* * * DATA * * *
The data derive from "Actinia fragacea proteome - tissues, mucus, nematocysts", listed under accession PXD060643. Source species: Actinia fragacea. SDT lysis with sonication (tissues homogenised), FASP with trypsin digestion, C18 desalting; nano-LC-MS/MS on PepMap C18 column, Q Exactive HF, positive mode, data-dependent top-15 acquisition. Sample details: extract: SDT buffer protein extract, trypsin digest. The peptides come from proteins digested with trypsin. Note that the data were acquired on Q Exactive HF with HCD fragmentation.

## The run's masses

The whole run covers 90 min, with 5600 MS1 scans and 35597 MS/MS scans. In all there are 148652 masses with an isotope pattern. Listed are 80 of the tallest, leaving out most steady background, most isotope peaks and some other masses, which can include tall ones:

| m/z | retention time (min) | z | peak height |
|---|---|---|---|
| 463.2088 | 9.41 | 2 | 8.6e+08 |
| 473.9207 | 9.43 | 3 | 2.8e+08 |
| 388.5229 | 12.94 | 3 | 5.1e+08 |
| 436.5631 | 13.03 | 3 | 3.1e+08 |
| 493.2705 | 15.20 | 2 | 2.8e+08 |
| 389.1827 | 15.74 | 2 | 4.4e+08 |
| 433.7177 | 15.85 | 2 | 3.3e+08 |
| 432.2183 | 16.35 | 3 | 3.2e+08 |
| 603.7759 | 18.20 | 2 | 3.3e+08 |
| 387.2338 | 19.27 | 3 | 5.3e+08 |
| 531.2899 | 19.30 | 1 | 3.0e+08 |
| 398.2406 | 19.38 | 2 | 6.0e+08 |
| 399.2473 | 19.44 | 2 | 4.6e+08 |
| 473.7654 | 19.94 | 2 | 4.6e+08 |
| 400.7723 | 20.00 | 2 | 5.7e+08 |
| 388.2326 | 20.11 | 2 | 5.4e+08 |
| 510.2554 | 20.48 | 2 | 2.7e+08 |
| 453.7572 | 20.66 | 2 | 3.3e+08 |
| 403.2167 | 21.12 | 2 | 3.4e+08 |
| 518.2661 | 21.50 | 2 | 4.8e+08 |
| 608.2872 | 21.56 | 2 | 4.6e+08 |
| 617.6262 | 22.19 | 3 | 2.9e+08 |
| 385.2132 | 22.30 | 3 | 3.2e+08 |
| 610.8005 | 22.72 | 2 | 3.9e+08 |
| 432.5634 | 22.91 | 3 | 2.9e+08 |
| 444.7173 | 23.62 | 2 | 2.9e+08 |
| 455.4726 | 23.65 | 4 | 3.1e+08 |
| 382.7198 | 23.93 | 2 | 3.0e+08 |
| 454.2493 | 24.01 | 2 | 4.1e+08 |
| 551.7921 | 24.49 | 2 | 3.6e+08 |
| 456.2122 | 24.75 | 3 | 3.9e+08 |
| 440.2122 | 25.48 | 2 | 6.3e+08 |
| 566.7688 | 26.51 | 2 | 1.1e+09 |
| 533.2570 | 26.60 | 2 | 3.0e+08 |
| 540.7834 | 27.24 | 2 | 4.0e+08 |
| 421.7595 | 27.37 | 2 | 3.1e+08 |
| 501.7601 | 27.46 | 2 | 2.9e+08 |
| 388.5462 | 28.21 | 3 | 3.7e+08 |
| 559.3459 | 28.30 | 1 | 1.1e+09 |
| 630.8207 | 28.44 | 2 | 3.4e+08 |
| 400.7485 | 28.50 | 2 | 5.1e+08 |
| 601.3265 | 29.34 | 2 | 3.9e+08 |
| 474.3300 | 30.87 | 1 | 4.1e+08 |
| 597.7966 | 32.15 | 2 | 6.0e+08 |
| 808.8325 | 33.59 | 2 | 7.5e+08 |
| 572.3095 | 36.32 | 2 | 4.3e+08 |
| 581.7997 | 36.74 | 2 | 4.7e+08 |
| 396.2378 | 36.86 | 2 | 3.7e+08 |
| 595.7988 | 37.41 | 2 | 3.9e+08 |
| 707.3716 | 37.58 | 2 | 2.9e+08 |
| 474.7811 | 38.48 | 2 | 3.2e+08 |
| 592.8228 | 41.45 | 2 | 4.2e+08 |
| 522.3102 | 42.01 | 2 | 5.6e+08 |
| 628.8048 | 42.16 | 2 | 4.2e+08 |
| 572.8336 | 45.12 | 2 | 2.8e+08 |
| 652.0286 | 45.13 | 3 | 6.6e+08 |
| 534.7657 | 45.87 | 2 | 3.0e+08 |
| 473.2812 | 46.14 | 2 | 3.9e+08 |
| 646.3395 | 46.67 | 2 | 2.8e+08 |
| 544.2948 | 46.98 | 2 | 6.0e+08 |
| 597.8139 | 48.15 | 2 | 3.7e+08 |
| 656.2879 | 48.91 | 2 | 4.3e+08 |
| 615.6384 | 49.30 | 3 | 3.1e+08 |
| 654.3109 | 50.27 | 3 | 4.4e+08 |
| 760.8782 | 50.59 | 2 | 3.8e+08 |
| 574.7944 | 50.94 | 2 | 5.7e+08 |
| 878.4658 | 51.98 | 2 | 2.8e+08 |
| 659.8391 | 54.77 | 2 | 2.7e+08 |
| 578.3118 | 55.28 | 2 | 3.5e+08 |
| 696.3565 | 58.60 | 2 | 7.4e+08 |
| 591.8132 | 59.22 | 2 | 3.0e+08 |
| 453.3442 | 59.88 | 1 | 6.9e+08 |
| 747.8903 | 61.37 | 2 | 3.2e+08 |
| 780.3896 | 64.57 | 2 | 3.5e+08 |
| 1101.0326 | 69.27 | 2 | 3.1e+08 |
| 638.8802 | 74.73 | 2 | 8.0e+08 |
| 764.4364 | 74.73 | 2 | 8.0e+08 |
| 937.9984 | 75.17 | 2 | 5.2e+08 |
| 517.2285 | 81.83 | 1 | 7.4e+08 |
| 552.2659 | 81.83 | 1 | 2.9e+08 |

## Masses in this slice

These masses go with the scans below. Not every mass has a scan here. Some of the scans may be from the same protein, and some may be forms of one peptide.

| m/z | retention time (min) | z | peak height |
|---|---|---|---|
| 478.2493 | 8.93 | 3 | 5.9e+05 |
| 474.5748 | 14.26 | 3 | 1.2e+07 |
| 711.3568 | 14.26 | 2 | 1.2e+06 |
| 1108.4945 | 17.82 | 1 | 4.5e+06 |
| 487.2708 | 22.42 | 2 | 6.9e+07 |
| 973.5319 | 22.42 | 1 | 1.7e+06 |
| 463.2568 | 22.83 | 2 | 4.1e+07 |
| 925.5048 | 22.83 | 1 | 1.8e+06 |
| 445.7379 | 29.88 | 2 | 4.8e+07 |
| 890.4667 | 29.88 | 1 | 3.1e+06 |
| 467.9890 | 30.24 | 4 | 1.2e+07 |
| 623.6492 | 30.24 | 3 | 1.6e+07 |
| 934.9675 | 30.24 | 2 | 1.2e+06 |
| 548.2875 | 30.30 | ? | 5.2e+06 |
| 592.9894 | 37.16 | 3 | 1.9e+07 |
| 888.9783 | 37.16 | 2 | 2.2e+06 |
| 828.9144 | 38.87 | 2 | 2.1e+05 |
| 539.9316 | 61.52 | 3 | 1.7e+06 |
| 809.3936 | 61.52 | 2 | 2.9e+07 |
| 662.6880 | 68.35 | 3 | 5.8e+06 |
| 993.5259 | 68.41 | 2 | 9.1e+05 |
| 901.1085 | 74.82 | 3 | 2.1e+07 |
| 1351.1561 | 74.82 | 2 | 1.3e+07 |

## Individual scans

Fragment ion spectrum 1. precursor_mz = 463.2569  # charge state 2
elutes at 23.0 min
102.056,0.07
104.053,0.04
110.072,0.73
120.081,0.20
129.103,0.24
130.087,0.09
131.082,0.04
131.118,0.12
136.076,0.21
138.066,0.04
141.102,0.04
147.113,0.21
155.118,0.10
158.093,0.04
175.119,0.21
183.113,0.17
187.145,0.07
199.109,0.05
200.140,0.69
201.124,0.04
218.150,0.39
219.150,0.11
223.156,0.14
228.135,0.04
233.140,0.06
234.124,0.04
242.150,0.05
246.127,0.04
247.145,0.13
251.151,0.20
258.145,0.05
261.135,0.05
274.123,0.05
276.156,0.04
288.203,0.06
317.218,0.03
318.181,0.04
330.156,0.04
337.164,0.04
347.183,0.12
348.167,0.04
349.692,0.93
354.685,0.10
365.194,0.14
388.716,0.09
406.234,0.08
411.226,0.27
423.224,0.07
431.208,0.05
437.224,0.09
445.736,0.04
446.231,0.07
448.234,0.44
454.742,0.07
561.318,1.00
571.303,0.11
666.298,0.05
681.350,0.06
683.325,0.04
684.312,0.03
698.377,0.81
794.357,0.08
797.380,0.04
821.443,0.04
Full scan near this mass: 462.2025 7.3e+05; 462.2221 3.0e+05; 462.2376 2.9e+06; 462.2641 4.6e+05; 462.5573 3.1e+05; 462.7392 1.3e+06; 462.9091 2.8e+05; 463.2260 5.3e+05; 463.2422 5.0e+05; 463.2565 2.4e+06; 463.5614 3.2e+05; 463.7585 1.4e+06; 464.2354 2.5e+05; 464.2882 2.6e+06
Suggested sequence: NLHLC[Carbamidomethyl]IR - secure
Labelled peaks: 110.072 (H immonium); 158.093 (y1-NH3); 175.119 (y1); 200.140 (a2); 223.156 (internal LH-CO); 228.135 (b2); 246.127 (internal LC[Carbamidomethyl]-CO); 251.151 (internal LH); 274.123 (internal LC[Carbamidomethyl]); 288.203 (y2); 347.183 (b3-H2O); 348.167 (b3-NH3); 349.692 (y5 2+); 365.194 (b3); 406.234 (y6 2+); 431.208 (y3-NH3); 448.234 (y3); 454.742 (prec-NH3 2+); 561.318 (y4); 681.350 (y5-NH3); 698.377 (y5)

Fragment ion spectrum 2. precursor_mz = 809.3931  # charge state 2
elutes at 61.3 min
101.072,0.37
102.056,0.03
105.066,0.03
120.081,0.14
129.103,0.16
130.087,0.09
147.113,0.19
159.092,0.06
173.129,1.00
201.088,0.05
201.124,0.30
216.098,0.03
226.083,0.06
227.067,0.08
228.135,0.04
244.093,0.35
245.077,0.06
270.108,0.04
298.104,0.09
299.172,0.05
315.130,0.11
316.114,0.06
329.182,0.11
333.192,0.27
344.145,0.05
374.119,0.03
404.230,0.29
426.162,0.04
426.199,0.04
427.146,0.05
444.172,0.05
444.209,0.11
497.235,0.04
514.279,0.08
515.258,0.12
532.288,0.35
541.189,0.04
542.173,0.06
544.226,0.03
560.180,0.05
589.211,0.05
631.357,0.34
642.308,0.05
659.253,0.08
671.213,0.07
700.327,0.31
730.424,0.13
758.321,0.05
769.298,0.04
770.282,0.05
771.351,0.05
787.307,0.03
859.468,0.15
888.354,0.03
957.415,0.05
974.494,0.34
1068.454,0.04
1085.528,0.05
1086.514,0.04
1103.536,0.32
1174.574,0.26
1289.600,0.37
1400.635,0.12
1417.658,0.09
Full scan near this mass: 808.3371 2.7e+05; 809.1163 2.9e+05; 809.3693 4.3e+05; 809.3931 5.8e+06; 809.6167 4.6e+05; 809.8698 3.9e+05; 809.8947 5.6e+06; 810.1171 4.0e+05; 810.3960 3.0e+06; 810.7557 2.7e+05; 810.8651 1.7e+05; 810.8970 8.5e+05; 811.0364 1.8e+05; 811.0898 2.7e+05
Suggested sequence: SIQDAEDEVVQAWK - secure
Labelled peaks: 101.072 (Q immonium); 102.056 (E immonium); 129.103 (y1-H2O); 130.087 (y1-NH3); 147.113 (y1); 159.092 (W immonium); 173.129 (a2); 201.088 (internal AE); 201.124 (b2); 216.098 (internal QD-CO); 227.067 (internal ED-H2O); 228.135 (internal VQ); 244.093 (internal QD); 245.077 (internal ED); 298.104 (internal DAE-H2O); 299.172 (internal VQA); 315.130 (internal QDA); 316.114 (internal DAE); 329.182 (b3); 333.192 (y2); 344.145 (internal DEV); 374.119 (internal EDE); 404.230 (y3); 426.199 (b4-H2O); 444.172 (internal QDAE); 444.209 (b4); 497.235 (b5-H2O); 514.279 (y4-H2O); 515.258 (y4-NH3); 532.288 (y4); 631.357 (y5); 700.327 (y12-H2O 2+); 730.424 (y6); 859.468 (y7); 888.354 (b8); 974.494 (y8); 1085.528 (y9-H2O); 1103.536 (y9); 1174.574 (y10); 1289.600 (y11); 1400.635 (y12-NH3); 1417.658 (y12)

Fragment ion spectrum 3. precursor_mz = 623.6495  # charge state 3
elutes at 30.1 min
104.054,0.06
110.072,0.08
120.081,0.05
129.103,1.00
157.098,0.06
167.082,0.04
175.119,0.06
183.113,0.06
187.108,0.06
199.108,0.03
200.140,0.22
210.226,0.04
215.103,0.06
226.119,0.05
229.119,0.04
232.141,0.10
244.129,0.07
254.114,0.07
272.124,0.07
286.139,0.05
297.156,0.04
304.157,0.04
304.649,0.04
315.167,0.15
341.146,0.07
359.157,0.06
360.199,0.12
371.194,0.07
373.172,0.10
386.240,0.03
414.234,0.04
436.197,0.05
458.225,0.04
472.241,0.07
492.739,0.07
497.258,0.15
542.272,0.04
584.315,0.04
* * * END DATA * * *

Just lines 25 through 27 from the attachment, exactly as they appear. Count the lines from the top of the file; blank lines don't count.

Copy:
| 518.2661 | 21.50 | 2 | 4.8e+08 |
| 608.2872 | 21.56 | 2 | 4.6e+08 |
| 617.6262 | 22.19 | 3 | 2.9e+08 |